Fast forward three years.
The Thunder have accomplished some of the big things that seemed so close on that wild night. They climbed the ladder. They made the Finals. They brought us Thunderstruck. They've clinched the top seed this season. Simmons finally stopped referring to them as the you-know-whats. They've done everything but dethrone the King.
But, increasingly, they're doing it without us.
In Sunday's decisive Game 1 victory over the Houston Rockets and frenemy James Harden, the stands were draped with blue shirts that read "Together." Only fewer people wore them than they did on that night three years ago. Even worse, the stands cleared out long before the end of the game. Sure, the game was already decided and it certainly wasn't early, but this is the much-heralded Oklahoma City fan base. The concept of leaving early was unthinkable only a few years ago when we could only dream of playoff basketball in Bricktown.
And it's not the first time it's happened. I've seen more fans this year stay away from games against the league's worst teams despite the presence of multiple superstars on the Thunder. The Thunder have sold out 109 straight games, but the ‘Peake is emptying before the game's final buzzer with more and more regularity, and even seats stay empty farther and farther into the third quarter.
That's not to say the fans aren't some of the best in the league, something coach Scotty Brooks went out of his way to acknowledge on Sunday. And I'm almost certainly overreacting to a degree. But I can't help but think back to that surreal moment three years ago and wonder what those hungry, frenzied fans from 2010 would say to us now as we quietly slip out the door in hopes of making it home just a few minutes earlier and hit the bed as we stare at the Thunder car flag on our nightstand that we haven't quite got around to putting on just yet.
Maybe it was inevitable.
Like that poignant song that makes you pull over to the side of the road or that unparalleled rush of your first time behind the wheel, maybe that level of devotion is unsustainable. Maybe the novelty of the NBA has worn off. Maybe those diehard fans will always take a step back when the business of the NBA - from the first time CP3 returned to the 405 to the apocalyptic day Harden left it - cuts too close for comfort. Maybe it's the fate of all sports fanbases to become desensitized to greatness when it occurs with the regularity that Durant and Co. are bringing. And maybe it's just impossible for fans to bring it every night at the same high level we've grown accustomed to in Oklahoma.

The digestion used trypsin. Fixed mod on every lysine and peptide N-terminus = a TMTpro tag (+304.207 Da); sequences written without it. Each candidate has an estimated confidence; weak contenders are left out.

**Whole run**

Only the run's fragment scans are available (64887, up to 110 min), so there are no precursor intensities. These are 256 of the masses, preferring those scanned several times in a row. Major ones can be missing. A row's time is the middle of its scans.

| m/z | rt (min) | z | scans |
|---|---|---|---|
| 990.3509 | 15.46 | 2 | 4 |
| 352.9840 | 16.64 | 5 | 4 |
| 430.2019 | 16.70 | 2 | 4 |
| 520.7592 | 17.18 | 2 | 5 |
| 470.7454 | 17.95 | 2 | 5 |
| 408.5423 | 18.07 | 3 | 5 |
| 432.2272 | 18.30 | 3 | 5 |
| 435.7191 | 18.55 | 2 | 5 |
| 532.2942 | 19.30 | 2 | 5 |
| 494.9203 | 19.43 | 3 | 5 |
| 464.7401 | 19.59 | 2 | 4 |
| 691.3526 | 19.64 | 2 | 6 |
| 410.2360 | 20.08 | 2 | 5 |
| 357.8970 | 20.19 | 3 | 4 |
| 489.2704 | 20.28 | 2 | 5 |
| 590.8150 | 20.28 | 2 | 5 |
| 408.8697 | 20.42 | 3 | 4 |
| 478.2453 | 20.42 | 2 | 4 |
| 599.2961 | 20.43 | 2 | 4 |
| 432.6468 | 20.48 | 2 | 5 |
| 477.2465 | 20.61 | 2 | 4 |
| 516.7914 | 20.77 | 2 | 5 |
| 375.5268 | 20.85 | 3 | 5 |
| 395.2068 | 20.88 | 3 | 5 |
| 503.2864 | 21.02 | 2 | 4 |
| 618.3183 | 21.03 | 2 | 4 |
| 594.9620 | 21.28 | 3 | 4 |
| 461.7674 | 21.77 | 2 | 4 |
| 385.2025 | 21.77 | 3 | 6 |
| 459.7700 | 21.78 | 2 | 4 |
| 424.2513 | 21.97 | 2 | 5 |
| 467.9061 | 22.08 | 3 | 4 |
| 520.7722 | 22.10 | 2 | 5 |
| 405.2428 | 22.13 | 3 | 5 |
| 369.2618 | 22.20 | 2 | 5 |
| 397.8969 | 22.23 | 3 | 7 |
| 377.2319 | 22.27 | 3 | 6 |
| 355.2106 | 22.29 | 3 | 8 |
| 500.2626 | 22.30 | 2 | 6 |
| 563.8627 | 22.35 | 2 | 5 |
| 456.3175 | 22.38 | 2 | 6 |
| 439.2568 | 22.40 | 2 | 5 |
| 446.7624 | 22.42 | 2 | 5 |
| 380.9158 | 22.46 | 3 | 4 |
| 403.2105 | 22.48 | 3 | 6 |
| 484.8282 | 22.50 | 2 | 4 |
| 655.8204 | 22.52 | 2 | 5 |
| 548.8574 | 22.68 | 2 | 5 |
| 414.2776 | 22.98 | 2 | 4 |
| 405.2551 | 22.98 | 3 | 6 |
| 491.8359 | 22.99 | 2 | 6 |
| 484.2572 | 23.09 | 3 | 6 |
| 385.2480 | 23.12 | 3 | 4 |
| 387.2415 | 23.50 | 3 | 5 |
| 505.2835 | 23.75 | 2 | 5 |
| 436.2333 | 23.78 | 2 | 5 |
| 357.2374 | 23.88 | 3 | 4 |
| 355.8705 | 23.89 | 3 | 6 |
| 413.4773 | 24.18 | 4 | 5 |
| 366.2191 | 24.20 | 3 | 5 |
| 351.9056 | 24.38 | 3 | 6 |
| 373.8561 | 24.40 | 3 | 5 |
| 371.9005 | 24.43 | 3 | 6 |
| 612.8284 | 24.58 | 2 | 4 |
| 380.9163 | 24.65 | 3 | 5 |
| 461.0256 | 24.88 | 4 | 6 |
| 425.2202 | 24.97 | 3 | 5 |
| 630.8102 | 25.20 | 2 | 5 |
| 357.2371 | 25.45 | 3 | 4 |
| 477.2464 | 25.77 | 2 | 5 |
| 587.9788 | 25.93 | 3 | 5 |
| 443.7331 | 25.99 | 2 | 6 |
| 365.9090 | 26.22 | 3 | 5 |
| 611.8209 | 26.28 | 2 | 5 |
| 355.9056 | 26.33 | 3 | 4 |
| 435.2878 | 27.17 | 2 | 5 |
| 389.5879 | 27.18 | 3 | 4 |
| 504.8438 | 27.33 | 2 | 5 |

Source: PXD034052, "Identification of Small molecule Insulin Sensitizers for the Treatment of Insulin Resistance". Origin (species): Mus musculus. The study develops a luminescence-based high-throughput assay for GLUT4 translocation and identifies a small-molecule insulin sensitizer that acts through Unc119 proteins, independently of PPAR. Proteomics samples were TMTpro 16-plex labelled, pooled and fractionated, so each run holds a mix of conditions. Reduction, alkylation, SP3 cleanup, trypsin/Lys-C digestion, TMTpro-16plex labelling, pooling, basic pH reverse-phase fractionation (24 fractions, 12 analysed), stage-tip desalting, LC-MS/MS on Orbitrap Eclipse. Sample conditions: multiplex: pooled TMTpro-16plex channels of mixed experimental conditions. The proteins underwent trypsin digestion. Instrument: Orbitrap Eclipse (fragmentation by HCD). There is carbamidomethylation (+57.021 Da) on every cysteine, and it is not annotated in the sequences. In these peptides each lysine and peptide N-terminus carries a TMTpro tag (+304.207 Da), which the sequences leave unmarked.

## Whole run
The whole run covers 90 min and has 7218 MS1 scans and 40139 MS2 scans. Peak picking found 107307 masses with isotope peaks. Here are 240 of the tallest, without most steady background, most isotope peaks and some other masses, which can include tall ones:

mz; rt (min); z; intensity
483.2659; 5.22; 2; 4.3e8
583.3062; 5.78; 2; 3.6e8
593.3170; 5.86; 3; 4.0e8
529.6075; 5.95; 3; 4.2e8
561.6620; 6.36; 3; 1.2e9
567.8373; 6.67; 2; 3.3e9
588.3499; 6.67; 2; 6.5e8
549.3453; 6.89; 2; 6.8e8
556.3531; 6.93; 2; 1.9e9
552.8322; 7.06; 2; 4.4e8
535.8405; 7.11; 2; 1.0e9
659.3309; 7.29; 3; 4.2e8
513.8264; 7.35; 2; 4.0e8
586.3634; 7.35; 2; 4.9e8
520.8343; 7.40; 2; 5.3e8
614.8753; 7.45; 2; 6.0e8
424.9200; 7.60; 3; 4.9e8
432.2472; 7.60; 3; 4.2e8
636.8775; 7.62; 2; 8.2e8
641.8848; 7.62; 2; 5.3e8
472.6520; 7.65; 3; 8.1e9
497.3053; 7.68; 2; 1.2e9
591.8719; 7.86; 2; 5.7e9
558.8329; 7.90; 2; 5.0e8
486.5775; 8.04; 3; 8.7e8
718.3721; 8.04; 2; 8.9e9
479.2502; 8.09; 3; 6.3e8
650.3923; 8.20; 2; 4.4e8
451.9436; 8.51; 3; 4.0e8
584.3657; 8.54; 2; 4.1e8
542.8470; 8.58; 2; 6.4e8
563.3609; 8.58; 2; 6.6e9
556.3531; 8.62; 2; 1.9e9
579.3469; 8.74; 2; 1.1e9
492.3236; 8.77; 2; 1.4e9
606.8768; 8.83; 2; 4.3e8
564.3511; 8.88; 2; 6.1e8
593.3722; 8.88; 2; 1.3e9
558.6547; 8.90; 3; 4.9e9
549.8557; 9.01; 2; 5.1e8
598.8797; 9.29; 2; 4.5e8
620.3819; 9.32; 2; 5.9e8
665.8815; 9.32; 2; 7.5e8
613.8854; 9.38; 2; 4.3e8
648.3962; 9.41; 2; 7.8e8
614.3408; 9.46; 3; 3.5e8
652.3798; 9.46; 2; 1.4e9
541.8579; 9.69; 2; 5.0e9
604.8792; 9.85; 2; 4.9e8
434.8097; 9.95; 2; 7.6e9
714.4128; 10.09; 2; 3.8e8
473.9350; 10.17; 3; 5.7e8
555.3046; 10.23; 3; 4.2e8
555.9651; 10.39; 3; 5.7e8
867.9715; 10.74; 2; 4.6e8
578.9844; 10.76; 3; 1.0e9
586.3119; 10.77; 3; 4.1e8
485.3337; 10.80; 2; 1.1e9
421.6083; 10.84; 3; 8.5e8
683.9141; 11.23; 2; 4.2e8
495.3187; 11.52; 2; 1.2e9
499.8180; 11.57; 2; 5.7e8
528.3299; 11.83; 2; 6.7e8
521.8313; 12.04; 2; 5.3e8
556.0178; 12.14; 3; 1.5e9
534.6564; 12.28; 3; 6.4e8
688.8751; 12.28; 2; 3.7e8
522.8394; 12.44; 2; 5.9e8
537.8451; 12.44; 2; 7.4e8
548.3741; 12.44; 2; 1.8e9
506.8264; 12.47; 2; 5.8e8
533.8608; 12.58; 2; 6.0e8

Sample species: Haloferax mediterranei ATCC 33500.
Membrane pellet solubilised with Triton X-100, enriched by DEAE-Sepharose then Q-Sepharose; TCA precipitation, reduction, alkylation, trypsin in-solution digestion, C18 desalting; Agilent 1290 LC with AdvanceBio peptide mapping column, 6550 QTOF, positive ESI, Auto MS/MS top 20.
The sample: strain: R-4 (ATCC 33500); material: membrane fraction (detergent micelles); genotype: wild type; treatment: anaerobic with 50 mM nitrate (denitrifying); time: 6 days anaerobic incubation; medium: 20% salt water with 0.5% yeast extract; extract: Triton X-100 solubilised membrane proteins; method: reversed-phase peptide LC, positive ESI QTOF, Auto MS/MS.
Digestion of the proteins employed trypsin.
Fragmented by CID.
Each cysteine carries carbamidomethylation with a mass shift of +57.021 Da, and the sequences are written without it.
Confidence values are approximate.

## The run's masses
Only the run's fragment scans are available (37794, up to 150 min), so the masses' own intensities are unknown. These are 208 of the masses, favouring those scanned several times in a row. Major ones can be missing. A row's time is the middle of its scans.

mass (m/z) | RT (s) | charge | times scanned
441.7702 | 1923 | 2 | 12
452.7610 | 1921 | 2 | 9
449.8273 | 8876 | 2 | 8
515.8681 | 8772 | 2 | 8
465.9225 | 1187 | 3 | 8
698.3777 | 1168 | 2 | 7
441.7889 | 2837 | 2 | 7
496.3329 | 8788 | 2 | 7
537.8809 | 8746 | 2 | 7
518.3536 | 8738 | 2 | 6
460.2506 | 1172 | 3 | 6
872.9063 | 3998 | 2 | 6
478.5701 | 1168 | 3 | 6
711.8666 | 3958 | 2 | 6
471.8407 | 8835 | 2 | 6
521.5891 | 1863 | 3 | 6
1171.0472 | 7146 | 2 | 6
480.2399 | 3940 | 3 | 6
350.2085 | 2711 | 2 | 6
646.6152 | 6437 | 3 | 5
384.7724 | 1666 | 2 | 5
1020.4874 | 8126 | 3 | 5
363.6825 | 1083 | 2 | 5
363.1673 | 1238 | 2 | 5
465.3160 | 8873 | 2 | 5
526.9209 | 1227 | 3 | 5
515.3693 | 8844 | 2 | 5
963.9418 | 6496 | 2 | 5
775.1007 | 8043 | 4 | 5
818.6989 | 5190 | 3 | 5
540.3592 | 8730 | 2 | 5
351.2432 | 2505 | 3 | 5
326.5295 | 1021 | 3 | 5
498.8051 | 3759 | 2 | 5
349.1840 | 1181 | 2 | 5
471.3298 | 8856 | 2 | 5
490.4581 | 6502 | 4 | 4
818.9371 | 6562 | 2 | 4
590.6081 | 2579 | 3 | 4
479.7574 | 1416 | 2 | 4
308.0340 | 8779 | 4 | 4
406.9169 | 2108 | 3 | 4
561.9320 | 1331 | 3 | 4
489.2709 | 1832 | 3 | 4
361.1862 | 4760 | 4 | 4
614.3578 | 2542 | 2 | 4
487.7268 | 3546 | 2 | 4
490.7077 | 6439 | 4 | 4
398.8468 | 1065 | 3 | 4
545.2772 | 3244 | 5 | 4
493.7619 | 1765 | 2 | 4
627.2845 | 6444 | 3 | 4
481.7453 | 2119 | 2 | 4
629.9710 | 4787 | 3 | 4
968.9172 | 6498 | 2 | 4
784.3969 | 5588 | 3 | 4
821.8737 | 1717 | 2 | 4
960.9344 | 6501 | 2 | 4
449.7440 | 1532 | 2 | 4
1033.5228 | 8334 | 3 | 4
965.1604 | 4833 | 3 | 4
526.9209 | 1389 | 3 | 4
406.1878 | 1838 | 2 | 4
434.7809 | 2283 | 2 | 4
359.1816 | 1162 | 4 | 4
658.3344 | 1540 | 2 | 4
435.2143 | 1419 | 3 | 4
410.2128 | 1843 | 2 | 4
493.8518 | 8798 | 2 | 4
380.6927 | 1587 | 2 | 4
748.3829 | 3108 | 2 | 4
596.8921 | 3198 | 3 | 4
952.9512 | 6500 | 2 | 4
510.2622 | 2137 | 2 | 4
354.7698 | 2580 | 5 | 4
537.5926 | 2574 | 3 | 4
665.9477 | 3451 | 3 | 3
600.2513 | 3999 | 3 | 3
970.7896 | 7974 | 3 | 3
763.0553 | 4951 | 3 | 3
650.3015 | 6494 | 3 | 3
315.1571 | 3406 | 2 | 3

Either way, it scares that paranoid part of me, that corner of my mind that wants there to be no doubt in anyone's mind that Oklahoma is just as different as we like to think. After all, if we want superstars to believe it's a state worth playing and living in, that it's not the "vast wasteland" Charles Barkley famously described it as, then we have to prove beyond a doubt that it is and will always be someplace special, where the usual rules and passing fads of other pro franchises don't apply. We need this to be true, because as the very existence of the Thunder proves, if you forget your team for long enough they will eventually forget you.
But I don't believe that decline is inevitable. I won't believe that. After all, this is Oklahoma City, where Sooners and Cowboys gather at the ‘Peake in peace and even agree to forget for a short time Kevin Durant's unforgivable sin of being a Longhorn. Where 18 years ago we proved we could come together like no one else in the face of tragedy. Where we turned a desolate downtown waste into a booming entertainment district through shared sacrifice and civic pride through the MAPS program. Where we bring that same distinctive sense of Oklahoma pride to our Sooners, our Pokes, our thunder and our Thunder.
Thunder fans have an ironclad reputation for a reason, and it's because they've earned it. But as great as the laurels may be, they aren't forever. Remember that after the frenzy of the postseason is over; as the team slogs through the second night of a back-to-back a year from now; as the team rebuilds a decade from now. Kevin Durant has nightmares about what happens when he slacks off for even a minute, knows that if the Thunder want to earn their first title nothing can be taken for granted. It's a lesson anyone sitting a bit farther back, whether it's five feet off the bench or five stories above it, would do well to remember.
Don't blow it.
And please, for my sake, wear the stupid shirt.
Corbin Hosler is a sports writer from Norman, Oklahoma, covering high school and University of Oklahoma sports. He is an avid fan of gaming of any kind, staying up far too late watching games, much to the chagrin of his wife. He can be reached at Chosler@cox.net or on Twitter at @Chosler88.